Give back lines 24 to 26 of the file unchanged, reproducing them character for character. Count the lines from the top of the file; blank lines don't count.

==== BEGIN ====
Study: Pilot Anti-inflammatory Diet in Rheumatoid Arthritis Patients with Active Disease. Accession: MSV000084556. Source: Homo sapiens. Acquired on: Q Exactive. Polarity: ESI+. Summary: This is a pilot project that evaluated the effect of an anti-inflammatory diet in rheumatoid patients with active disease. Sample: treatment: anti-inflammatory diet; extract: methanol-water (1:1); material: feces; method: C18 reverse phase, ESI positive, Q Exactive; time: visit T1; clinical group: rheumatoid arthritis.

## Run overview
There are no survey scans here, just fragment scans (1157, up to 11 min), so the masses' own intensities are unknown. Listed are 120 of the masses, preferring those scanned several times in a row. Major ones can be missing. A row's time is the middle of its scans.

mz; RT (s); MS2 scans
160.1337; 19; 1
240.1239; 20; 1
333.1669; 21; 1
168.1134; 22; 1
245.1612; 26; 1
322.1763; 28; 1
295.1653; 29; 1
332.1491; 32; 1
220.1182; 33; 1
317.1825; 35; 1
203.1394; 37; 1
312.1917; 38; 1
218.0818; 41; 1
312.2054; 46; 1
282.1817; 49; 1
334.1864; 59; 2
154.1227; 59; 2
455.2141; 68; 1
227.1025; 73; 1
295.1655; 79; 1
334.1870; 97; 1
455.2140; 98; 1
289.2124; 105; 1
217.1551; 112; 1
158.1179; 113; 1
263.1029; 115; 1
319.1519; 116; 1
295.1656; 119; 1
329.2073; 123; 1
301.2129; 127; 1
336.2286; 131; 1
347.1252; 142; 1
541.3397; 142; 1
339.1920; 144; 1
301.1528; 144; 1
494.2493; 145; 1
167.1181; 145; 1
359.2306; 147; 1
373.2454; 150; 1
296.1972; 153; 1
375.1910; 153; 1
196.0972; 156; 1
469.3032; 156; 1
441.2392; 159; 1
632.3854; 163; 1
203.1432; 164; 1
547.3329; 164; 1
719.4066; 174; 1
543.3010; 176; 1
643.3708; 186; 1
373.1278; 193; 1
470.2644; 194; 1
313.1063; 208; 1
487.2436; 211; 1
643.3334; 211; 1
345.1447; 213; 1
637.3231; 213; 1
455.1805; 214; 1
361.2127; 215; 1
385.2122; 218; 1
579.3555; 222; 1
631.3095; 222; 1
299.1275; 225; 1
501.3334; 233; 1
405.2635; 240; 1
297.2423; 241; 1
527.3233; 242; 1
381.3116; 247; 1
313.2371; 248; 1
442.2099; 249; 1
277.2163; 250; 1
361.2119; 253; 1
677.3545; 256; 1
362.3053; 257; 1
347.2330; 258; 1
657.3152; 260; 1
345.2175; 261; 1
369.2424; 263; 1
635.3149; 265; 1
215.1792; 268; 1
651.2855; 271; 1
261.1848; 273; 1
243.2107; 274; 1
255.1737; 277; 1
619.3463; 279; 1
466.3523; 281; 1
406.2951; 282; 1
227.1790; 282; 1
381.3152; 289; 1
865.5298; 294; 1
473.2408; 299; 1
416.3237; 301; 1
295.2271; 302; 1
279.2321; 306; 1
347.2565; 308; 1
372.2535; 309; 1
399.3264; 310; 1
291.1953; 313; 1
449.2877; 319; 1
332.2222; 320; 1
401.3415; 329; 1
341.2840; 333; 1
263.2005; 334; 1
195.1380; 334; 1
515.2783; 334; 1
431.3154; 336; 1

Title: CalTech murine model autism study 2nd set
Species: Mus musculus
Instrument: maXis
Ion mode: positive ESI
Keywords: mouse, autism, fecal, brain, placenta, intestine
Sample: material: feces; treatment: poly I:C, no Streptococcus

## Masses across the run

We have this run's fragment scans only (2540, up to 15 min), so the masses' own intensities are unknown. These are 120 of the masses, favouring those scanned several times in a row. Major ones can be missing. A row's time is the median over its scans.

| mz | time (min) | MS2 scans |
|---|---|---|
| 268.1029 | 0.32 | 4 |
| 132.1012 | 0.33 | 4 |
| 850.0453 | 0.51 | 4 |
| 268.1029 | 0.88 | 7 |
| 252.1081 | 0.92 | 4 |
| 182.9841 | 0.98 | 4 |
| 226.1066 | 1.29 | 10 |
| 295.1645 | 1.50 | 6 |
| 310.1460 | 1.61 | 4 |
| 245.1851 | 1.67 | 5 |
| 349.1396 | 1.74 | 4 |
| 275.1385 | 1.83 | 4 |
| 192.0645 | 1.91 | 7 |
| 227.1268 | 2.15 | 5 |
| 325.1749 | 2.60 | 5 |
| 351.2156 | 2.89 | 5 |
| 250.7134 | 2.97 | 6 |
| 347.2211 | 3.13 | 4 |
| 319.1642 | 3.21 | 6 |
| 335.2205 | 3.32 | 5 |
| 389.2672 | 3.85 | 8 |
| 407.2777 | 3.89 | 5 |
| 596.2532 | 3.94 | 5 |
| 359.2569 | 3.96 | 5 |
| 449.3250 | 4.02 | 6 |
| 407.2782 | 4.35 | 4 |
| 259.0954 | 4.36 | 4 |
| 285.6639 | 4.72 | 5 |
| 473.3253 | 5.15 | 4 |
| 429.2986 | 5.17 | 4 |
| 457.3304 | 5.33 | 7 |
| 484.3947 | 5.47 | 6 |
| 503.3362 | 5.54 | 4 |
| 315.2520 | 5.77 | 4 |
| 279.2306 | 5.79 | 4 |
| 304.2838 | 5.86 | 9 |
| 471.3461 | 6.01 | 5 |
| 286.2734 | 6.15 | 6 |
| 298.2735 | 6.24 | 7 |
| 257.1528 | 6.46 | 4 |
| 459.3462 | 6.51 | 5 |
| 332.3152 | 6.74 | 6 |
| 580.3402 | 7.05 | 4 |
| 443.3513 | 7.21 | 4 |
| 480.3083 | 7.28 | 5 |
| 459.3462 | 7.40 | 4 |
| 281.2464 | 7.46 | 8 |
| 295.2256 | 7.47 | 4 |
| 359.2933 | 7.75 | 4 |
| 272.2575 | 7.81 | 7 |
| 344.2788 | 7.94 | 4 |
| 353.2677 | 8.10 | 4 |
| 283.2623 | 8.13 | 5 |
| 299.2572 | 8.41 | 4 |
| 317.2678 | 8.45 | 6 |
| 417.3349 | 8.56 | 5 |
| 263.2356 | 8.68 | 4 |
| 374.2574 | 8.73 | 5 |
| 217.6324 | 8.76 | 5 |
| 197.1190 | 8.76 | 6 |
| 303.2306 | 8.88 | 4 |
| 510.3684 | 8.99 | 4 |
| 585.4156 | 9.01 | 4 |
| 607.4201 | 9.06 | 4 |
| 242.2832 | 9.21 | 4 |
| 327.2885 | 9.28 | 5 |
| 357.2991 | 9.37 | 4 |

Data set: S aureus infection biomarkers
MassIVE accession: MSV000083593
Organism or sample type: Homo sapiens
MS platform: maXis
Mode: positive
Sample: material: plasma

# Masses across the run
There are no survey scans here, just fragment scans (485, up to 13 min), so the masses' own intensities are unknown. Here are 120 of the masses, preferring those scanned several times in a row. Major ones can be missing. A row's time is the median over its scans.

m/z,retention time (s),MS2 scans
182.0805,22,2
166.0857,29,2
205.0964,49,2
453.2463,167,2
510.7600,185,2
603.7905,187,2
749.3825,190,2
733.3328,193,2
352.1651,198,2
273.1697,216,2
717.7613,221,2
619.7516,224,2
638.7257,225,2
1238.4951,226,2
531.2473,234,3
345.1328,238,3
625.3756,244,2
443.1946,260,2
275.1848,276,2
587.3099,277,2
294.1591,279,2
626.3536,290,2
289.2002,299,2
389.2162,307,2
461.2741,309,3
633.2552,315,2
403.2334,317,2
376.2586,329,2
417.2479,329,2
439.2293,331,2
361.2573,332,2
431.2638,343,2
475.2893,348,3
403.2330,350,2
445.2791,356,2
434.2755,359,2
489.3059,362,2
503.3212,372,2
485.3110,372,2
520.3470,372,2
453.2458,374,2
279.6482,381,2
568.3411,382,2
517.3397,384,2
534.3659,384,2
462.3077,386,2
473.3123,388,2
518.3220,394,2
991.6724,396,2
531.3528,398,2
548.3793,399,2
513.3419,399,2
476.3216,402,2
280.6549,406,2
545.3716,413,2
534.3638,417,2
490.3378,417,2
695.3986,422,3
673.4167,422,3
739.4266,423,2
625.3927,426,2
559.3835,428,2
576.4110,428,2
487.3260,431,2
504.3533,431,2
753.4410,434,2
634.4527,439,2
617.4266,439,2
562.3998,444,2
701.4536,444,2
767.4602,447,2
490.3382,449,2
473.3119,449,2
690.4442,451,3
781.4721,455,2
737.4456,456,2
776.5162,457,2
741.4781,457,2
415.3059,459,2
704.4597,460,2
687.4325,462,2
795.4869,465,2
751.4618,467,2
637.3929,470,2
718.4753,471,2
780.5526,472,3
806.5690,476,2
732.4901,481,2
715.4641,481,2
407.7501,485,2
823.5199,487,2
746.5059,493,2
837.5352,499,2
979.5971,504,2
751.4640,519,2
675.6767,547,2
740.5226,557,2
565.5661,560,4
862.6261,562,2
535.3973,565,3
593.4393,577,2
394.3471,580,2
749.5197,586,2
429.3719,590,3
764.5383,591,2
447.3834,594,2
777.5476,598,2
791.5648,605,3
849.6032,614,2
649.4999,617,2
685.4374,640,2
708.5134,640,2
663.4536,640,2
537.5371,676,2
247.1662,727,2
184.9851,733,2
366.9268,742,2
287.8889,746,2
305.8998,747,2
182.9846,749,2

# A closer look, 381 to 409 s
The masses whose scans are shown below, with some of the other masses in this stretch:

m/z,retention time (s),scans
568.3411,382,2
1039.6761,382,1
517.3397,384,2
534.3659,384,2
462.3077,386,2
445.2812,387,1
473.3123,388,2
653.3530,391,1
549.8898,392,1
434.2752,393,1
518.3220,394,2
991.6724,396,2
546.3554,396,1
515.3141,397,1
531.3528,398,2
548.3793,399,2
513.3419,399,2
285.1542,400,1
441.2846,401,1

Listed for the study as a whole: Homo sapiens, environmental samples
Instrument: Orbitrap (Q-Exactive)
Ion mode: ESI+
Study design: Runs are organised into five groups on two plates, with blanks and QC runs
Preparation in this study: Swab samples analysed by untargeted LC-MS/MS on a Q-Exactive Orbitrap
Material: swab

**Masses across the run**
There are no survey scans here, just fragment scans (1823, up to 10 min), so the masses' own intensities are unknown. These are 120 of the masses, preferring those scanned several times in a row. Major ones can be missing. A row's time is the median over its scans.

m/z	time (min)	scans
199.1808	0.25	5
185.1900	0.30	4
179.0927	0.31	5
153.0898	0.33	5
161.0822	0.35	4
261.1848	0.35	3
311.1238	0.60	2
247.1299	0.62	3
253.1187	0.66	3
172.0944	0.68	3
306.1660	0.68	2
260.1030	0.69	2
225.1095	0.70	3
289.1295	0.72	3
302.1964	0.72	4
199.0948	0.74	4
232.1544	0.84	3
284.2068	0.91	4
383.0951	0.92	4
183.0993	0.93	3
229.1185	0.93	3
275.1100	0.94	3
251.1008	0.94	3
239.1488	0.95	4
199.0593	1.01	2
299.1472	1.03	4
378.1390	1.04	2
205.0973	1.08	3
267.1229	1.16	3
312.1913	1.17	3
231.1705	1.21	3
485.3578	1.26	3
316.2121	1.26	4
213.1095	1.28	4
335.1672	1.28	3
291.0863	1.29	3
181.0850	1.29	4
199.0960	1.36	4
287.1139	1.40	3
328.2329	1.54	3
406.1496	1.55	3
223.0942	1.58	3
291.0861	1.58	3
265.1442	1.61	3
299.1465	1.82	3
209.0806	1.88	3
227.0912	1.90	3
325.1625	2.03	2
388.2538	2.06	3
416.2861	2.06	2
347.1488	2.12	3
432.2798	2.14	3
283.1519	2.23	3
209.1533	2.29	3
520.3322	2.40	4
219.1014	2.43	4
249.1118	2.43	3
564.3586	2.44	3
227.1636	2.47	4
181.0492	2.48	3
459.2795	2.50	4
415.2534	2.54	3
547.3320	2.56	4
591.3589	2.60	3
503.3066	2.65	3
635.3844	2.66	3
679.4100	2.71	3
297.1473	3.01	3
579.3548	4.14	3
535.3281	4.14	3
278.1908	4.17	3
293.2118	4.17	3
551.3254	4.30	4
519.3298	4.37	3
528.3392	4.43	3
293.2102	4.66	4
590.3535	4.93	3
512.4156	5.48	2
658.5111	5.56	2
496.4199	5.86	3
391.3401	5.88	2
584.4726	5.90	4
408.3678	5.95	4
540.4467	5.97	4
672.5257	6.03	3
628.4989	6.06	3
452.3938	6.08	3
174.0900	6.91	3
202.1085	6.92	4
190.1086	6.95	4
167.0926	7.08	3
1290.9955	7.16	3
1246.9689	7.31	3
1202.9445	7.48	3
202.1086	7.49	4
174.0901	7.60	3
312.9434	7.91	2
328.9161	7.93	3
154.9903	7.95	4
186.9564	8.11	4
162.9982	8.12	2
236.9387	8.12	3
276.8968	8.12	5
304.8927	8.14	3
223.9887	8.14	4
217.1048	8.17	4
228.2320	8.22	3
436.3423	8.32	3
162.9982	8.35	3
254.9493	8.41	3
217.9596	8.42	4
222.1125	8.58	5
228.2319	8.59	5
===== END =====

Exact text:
295.1655; 79; 1
334.1870; 97; 1
455.2140; 98; 1